Monday, April 22, 2024

Daewoong Pharmaceutical digested 800 million compounds to facilitate AI drug discovery -Dlight News

Publicly listed Daewoong Pharmaceutical has recently unveiled its AI-driven drug development system, powered by a database of hundreds of millions of pre-processed compounds. 


Over the past two years, researchers of the Seoul-based pharma giant have sought to solve perennial issues in the development of novel drugs, particularly high cost and low efficiency. 

Serving as the foundation of its latest drug discovery system, DAVID (Daewoong Advanced Virtual Database) is an 800 million-compound database composed of recently discovered compounds and compounds collected from research on new drugs over the past 40 years. 

The company said they had to preprocess these open-source compounds, filtering out unusable information, as not all are suitable for AI-driven drug development. Daewoong claims there are potentially an estimated one billion new drug candidates on DAVID.

After building DAVID, Daewoong was able to develop AIVS (AI-based Virtual Screening), a tool used for uncovering active substances for target proteins. It runs on generative AI that can quickly discover new patentable active substances for target proteins, as well as search these substances in various ways based on 3D modelling. 

Utilising both DAVID and AIVS, Daewoong built its AI-based system for novel drug development, Daisy (Daewoong AI System). Introduced last year, the web-based system allows Daewoong researchers to discover new compounds and quickly predict drug properties. It also enables ADMET (Absorption, Distribution, Metabolism, Excretion, and Toxicity) research.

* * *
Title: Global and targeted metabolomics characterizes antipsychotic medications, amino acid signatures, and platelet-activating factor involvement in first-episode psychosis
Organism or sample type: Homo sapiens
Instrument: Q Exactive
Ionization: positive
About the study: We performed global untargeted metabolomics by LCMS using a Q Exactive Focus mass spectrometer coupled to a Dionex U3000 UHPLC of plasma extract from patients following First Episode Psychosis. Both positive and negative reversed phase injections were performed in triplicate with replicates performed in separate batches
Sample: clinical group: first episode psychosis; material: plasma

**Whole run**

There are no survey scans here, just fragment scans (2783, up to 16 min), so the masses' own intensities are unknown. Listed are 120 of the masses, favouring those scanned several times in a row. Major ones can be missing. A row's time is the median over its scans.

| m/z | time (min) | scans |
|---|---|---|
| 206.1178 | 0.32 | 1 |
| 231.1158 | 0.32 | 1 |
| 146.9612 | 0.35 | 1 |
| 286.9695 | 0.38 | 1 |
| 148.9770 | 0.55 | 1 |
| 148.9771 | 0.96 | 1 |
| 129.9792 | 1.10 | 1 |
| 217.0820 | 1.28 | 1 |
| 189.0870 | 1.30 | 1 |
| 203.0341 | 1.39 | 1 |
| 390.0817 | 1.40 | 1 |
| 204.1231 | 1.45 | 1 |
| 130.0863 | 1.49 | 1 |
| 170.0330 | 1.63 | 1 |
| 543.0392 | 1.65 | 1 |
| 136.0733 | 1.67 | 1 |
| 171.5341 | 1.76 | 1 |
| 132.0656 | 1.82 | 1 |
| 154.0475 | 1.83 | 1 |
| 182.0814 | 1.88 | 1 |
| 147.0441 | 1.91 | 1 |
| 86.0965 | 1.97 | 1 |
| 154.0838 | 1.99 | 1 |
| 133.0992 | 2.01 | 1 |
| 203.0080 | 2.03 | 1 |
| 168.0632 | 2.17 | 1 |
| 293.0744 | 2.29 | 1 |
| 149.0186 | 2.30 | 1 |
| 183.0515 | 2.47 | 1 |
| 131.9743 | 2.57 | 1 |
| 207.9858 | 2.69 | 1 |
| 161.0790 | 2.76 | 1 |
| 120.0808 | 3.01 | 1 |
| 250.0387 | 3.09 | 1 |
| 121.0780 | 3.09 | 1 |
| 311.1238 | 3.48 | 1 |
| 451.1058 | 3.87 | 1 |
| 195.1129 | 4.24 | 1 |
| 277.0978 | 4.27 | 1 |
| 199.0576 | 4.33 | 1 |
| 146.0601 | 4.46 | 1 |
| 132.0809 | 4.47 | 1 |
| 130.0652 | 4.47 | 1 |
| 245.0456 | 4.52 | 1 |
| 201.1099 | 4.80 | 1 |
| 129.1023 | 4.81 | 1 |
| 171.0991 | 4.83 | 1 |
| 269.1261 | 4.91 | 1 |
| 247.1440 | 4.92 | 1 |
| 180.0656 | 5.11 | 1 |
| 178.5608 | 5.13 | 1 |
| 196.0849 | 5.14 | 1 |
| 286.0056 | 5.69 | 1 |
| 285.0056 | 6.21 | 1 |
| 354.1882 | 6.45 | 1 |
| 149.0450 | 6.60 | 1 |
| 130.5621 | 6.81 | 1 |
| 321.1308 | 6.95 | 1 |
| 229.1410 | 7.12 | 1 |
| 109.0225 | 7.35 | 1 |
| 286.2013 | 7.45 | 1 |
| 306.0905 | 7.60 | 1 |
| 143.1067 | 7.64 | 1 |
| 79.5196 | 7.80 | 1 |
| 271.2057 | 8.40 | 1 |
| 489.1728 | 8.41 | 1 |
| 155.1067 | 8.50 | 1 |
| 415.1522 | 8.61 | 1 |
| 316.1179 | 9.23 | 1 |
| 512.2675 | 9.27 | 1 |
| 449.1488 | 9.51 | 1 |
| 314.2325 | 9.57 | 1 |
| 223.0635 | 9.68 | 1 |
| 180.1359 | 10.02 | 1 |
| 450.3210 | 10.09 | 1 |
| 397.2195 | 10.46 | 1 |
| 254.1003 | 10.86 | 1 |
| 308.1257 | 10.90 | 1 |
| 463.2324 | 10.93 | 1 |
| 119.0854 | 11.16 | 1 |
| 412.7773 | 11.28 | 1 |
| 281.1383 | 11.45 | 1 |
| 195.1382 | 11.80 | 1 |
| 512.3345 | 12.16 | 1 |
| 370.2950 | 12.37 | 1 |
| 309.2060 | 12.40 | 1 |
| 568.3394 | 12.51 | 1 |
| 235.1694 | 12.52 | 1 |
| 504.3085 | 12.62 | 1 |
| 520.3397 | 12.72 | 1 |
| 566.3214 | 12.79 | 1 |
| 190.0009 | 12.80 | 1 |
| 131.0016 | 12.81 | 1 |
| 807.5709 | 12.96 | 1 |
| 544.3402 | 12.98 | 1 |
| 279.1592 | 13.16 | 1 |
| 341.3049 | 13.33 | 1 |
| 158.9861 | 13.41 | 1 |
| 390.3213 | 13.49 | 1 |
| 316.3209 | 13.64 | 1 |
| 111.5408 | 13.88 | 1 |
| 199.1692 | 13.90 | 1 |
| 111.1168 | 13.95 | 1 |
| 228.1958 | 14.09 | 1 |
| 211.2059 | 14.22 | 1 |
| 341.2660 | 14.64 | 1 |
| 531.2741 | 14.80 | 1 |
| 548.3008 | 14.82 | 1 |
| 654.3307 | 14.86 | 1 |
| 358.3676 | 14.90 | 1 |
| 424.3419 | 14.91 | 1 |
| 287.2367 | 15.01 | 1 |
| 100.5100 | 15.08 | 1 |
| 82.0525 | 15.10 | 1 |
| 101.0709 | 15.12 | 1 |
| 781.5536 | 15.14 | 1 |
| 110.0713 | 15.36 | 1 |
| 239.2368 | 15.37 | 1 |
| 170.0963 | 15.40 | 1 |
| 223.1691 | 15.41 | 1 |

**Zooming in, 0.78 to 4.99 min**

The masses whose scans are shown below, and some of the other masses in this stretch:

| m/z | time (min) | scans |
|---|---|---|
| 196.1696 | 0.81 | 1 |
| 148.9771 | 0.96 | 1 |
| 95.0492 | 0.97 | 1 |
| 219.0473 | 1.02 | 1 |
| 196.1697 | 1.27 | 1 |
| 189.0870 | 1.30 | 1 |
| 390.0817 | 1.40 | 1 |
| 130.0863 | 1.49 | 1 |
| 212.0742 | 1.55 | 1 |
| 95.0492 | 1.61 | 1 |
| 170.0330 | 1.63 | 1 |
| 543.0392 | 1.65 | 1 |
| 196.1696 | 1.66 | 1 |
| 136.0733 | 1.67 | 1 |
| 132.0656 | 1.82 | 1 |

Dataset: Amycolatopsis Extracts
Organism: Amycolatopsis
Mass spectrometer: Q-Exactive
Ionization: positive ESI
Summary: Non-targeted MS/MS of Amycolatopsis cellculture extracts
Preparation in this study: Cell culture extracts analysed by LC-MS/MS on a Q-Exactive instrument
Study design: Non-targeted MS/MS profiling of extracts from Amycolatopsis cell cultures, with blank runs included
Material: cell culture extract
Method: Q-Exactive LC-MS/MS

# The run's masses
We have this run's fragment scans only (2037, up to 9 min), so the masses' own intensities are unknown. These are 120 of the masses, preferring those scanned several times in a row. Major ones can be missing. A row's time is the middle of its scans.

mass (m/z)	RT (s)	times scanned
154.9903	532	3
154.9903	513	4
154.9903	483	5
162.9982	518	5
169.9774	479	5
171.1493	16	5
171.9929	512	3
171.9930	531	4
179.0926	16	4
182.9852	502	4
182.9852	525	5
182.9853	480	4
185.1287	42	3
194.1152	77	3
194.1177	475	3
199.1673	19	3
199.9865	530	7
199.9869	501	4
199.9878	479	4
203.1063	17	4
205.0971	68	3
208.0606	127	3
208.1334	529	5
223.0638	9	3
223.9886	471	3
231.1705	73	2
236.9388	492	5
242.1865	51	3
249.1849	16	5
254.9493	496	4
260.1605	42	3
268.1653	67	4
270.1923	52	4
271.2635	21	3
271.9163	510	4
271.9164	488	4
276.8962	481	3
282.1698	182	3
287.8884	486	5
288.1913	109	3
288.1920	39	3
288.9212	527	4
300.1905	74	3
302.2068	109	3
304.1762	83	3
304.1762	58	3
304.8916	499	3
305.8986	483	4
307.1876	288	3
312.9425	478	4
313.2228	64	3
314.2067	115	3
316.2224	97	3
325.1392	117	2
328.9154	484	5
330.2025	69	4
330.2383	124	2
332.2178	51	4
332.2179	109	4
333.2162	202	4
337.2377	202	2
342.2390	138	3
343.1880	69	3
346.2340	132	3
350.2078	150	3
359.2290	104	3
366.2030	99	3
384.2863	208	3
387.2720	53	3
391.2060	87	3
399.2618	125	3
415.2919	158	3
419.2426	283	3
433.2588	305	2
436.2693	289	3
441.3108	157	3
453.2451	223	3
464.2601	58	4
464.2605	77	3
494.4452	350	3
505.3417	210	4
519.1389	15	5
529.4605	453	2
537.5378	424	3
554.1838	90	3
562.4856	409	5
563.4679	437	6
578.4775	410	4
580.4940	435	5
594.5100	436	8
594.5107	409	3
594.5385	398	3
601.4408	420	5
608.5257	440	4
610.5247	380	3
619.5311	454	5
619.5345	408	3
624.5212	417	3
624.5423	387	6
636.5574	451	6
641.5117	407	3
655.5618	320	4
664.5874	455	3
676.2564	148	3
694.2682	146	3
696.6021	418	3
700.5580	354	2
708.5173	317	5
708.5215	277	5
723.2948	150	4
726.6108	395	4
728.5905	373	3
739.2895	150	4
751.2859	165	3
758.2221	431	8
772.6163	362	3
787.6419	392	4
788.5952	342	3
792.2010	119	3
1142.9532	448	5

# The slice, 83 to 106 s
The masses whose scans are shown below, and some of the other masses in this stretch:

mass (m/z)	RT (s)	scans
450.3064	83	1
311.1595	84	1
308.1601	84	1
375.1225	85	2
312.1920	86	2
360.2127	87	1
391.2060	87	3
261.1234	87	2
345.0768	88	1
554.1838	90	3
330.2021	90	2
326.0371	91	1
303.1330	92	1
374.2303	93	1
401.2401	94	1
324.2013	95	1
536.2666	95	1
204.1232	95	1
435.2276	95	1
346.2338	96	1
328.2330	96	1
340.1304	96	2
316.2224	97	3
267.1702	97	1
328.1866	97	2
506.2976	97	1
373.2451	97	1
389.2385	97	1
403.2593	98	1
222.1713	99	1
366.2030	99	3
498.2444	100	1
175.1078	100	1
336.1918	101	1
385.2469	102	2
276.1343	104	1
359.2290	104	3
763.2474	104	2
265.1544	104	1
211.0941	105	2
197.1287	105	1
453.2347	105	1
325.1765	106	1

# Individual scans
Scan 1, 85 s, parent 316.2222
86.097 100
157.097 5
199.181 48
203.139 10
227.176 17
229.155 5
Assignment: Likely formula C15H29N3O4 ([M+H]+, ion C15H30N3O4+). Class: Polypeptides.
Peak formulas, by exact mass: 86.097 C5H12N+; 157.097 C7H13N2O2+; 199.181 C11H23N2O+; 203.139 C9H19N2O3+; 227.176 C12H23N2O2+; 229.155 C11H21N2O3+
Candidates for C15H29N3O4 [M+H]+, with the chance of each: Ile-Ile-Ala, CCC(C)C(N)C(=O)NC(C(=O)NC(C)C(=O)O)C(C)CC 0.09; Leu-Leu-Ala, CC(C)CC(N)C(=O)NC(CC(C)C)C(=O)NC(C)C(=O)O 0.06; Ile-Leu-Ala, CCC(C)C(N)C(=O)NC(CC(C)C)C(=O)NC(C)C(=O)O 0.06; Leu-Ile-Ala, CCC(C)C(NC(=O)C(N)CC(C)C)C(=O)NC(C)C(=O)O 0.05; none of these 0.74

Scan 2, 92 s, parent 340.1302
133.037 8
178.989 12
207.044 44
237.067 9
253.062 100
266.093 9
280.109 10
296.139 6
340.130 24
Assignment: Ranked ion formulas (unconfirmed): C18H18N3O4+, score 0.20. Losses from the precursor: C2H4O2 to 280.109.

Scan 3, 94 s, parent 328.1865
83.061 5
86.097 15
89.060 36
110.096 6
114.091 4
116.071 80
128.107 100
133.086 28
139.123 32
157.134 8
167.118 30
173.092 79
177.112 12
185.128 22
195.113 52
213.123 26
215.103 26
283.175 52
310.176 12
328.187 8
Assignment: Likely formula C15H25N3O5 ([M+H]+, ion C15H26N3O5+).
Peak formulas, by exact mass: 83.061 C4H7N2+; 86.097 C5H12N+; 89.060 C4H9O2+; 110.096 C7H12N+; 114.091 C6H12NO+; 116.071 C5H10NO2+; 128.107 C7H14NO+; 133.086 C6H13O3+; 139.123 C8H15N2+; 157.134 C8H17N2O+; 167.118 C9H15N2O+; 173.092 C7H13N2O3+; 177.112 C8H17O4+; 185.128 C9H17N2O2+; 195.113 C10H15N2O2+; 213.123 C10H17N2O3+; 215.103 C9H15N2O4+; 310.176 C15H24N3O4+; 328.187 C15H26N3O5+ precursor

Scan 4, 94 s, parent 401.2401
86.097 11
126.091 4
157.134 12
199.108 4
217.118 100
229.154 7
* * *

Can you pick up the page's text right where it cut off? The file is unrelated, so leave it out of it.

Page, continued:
Through Daisy, Daewoong was able to uncover an active substance that reacts to two target proteins related to weight loss and treatment of diabetes. It was also able to discover within six months an effective active substance for cancer cell inhibition, securing a lead substance, which would have taken between one to two years to find using existing methods.

It has also claimed success in the development of protein degraders, “dramatically” reducing research trial and error through simultaneous conducts of antibody design and safety evaluation, and ultimately shortening the time for new drug development using AI. 

Soon, the local pharma giant plans to expand the use of its AI throughout the entire drug development cycle, including preclinical, clinical, and commercialisation stages.


Daewoong named DAVID after the Biblical hero who defeated Goliath, symbolising its mission to compete with global big pharma in the race to develop novel drugs using AI. 

Last year saw some of the world’s pharma giants, Boehringer Ingelheim and AstraZeneca, get into drug discovery partnerships that will harness generative AI. Pfizer also tied up with Tempus for cancer drug development. 

Citing data from Korea Health Industry Development Institute, Daewoong said at best, it takes an average of 15 years to develop new drugs with only one out of 10,000 candidate substances usually becoming a success. 

A recent report by the Korea Food and Drug Safety Evaluation Institute suggested that by applying AI, this process can be cut down to half (or seven years), reducing costs down by 600 billion won (around $450 million). 


“The world of new drug candidates is like the universe, and it is no exaggeration to say that AI has opened a new era of exploration in drug development. If we break ground in unknown areas with AI, we can discover a large number of new drug candidates. We will develop excellent new drugs more quickly and make a significant contribution to human health,” said Park Jun-Seok, director of the New Drug Discovery Center at Daewoong.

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